?Childhood Pulmonary and Related Outcomes after Perinatal Exposure to Adjunctive Azithromycin Prophylaxis for Cesarean Delivery? is a large multi-center non-inferiority follow-up cohort study designed to evaluate long- term microbiome-mediated childhood pulmonary and gastrointestinal (GI) effects after perinatal exposure to adjunctive azithromycin as compared with placebo (plus standard cephalosporin) prior to incision to prevent surgical site infections at cesarean delivery. The parent C/SOAP randomized trial of adjunctive azithromycin (4/2011?11/2014) demonstrated a significant reduction in maternal infections (endometritis and wound infection) without any significant effect on short-term neonatal outcomes in the azithromycin group. This reduction in maternal infection (a major cause of death) was so significant that azithromycin use was found to be cost-saving ? saving ~$360 for each use in unscheduled cesareans, corresponding to $270 million dollars annually in US healthcare costs. However, enthusiasm for adjunctive azithromycin has been tempered given reports of changes induced by azithromycin on the newborn gut microbiome (dysbiosis) that may be associated with immune/inflammatory diseases affecting respiratory and GI function (asthma, wheezing, atopy, inflammatory bowel disease [IBD]). In September 2018, ACOG suggested ?consideration? of adjunctive azithromycin, but emphasized the need for studies of its effect on microbiome-mediated long-term outcomes. In this study, we hypothesize that perinatal exposure to adjunctive azithromycin compared to standard cesarean prophylaxis alone is not associated with increased childhood pulmonary or GI morbidity (i.e. is non- inferior). We propose a long-term follow-up study of the offspring of the C/SOAP trial cohort at optimal target age of 7 years (range 6-8) at the 14 sites that participated in the parent C/SOAP trial. We expect at least 1410 of 2013 children (70% follow-up) whose mothers were enrolled in C/SOAP will undergo a single study visit incorporating assessment of pulmonary and GI health. We will address the following specific aims: 1) To compare the incidence of childhood respiratory morbidity, specifically physiologic pulmonary impairment, based on a primary composite outcome of abnormal pulmonary function testing, physician diagnosis of asthma, or use of respiratory rescue medications in the previous year at age 7 (range 6-8) after perinatal exposure to adjunctive azithromycin versus placebo (standard prophylaxis alone) 2) To compare the incidence of childhood gastrointestinal (GI) morbidity based on a primary composite outcome of physician diagnosis of GI disease (eosinophilic esophagitis or IBD) OR an abnormal score on a validated GI questionnaire (Rome IV) between cohort offspring aged 7 (range 6-8) after perinatal exposure to adjunctive azithromycin versus placebo This study is the only opportunity to provide long-term safety data from a large US trial to inform and strengthen the newly recommended use of adjunctive azithromycin for cesarean delivery.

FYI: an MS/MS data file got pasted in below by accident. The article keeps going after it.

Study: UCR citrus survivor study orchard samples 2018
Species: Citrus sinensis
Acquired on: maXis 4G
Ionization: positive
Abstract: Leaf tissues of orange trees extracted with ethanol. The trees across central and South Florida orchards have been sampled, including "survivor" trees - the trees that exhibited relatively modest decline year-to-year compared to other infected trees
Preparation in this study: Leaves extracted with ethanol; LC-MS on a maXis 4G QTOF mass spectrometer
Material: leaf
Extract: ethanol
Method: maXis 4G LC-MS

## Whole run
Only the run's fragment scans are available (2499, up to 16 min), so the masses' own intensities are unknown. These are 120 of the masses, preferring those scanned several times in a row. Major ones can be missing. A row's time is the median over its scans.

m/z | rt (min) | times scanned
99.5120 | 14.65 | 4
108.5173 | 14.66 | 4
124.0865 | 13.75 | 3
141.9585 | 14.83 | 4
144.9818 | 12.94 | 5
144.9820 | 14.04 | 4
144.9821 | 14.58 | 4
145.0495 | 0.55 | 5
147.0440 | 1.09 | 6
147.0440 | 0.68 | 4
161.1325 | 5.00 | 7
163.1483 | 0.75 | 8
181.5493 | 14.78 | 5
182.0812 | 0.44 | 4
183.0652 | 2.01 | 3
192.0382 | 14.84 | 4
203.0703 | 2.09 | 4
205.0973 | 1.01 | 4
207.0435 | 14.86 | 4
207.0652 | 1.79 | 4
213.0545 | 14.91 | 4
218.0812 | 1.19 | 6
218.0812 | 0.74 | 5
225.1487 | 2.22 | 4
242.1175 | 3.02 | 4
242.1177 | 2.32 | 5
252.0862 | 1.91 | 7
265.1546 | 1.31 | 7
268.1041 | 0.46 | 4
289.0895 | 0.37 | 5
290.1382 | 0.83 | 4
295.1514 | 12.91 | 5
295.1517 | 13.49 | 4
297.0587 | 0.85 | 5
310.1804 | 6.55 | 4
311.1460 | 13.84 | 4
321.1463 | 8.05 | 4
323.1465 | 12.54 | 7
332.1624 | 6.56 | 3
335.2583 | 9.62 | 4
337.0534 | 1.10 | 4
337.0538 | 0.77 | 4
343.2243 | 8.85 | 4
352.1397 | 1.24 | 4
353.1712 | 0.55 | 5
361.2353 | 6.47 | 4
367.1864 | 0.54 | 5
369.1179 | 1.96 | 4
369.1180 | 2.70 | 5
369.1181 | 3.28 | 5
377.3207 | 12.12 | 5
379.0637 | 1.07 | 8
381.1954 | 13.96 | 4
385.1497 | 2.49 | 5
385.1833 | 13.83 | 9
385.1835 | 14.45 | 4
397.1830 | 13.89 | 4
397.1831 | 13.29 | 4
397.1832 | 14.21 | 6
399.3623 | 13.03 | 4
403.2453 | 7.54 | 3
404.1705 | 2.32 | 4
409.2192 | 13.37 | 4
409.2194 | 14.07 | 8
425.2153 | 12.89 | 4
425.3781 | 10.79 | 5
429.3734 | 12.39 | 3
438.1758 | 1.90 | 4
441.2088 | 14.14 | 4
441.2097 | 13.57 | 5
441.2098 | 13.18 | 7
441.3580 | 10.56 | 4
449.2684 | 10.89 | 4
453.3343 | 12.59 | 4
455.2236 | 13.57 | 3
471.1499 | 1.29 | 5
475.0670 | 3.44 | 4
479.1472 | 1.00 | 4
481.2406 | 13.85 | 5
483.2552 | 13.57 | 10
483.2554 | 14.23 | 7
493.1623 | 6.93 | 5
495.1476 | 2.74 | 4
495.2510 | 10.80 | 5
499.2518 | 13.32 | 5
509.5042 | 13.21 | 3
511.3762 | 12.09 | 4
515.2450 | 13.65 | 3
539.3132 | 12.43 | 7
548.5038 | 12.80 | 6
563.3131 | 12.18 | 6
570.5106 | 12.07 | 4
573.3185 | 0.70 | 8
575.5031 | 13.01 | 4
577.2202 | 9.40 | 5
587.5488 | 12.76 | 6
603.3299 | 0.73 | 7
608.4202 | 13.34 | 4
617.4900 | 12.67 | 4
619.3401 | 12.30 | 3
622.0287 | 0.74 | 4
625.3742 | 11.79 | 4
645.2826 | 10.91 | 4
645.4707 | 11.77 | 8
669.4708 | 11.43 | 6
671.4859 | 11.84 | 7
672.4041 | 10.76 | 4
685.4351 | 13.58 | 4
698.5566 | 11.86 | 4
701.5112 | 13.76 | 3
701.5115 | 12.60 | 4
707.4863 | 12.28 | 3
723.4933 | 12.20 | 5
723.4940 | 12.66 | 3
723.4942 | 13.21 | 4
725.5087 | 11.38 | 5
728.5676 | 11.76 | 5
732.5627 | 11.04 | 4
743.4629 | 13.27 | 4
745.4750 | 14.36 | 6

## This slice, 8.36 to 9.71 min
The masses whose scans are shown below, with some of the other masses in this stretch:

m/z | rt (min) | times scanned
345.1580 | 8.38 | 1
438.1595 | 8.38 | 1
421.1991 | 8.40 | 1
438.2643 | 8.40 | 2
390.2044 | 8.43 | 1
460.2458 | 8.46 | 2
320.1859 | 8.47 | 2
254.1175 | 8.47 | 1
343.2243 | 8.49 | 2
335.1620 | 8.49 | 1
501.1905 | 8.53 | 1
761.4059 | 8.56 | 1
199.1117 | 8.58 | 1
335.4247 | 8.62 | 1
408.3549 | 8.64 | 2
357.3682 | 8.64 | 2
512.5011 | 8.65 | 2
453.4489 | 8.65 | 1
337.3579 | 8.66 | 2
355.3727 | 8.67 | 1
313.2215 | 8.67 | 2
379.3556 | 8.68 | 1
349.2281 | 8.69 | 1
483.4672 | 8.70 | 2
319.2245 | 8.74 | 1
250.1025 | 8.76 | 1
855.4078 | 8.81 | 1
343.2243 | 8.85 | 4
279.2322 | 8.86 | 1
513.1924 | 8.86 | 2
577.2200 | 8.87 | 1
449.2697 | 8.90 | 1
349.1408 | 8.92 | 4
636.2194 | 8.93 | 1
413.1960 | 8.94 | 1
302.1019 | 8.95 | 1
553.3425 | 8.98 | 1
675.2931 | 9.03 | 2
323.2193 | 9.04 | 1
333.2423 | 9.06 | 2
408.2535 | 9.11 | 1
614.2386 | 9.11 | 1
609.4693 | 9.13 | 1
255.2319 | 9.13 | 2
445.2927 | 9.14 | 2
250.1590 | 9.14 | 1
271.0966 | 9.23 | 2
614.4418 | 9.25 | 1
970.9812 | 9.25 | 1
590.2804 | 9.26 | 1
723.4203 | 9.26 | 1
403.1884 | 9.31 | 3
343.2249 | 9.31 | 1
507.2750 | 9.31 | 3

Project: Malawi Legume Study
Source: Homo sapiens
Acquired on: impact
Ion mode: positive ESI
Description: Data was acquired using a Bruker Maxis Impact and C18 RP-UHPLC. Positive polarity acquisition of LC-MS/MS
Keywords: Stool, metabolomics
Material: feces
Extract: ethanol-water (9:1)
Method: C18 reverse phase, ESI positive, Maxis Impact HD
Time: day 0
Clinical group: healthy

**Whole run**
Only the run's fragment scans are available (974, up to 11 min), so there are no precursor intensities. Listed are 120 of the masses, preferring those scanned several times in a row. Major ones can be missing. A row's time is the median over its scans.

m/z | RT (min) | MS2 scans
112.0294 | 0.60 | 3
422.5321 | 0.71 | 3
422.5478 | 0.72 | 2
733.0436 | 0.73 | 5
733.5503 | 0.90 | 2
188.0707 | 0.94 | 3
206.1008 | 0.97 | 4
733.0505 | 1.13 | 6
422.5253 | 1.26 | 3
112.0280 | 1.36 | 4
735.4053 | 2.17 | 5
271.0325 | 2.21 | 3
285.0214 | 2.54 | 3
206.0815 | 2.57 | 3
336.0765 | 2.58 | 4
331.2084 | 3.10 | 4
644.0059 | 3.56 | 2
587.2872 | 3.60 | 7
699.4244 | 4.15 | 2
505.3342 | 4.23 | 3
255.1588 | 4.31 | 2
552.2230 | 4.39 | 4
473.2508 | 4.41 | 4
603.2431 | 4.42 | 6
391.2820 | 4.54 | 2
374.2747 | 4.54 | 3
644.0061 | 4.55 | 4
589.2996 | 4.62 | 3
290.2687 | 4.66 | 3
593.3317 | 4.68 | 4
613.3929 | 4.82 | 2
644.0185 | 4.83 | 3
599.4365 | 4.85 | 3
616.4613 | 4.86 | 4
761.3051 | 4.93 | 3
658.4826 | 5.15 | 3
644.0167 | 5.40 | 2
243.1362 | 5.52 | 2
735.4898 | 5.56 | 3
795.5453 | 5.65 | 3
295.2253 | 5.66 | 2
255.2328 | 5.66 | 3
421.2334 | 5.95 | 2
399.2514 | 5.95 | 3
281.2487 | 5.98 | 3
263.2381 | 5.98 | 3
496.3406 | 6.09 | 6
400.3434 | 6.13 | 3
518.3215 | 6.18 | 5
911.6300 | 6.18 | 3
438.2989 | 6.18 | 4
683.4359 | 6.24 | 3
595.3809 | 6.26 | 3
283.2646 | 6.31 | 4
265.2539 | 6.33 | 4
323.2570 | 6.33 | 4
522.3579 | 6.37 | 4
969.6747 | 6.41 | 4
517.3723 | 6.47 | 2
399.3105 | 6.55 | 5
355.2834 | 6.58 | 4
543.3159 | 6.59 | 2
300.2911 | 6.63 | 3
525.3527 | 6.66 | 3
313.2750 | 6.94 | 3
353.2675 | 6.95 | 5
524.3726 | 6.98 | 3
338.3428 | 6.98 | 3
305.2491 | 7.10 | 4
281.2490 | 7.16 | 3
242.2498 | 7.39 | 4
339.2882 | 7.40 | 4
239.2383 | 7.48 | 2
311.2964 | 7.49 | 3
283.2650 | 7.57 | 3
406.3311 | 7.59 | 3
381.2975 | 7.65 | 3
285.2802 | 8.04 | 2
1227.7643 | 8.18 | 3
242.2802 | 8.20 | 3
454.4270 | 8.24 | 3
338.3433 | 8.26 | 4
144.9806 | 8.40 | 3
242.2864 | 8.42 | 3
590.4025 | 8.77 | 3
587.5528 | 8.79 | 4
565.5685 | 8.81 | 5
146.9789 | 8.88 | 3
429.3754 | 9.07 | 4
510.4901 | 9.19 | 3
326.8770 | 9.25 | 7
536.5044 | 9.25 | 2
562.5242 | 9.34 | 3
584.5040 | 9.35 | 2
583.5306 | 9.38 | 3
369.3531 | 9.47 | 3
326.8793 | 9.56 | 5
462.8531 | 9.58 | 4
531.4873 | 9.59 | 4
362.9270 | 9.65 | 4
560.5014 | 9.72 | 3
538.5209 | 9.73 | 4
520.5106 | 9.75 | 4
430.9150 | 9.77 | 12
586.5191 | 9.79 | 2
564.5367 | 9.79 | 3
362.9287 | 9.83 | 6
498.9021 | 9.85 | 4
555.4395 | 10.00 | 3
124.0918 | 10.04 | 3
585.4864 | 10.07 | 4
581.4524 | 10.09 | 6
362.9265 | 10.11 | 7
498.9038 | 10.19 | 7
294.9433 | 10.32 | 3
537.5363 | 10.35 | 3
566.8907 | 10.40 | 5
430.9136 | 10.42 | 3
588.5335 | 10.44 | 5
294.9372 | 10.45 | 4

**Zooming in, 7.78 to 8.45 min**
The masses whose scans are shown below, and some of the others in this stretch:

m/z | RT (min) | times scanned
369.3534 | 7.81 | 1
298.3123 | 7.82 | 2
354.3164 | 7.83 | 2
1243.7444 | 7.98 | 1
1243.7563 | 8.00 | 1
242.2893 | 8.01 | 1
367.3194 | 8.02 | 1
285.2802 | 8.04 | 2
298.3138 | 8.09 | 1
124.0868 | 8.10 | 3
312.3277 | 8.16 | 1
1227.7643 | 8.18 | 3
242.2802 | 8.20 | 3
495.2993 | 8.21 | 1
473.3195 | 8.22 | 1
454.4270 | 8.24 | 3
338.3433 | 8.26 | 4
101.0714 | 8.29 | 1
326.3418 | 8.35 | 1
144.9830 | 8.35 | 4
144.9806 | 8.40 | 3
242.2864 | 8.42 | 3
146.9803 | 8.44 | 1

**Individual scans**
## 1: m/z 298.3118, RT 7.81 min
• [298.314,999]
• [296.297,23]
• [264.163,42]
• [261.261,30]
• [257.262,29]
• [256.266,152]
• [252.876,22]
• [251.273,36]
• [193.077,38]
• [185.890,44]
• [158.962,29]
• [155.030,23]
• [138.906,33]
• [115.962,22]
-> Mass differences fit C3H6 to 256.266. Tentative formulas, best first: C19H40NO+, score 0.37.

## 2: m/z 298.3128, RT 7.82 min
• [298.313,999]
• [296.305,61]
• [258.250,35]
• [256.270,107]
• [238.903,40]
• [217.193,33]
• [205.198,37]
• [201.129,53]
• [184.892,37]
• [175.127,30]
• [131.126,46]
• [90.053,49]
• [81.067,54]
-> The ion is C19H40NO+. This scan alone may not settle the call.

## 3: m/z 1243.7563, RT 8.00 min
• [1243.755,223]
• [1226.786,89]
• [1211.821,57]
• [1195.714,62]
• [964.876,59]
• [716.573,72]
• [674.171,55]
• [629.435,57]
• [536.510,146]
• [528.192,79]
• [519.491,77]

Public Health Relevance

Cesarean delivery, the most common major surgical procedure in the US, is the strongest risk factor for maternal infection (a top 3 cause of death during childbirth). Adjunctive azithromycin compared to standard antibiotic prophylaxis alone is proven (through our large C/SOAP trial and other studies) to be highly effective in preventing infection after cesarean - with authorities now recommending consideration of its use while calling for more information on long-term health outcomes after exposure at birth. We propose a US multi-center long-term follow- up study of children from the parent C/SOAP trial at age 6-8 years to evaluate childhood respiratory and gastrointestinal health effects after perinatal exposure to adjunctive azithromycin; findings from this study will be used to inform and strengthen national and global health care policy regarding the use of adjunctive azithromycin to reduce maternal infection after cesarean delivery.

National Institute of Health (NIH)
Eunice Kennedy Shriver National Institute of Child Health & Human Development (NICHD)
Research Project (R01)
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Infectious Diseases, Reproductive Health, Asthma and Pulmonary Conditions Study Section (IRAP)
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Taylor-Zapata, Perdita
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University of Alabama Birmingham
Obstetrics & Gynecology
Schools of Medicine
United States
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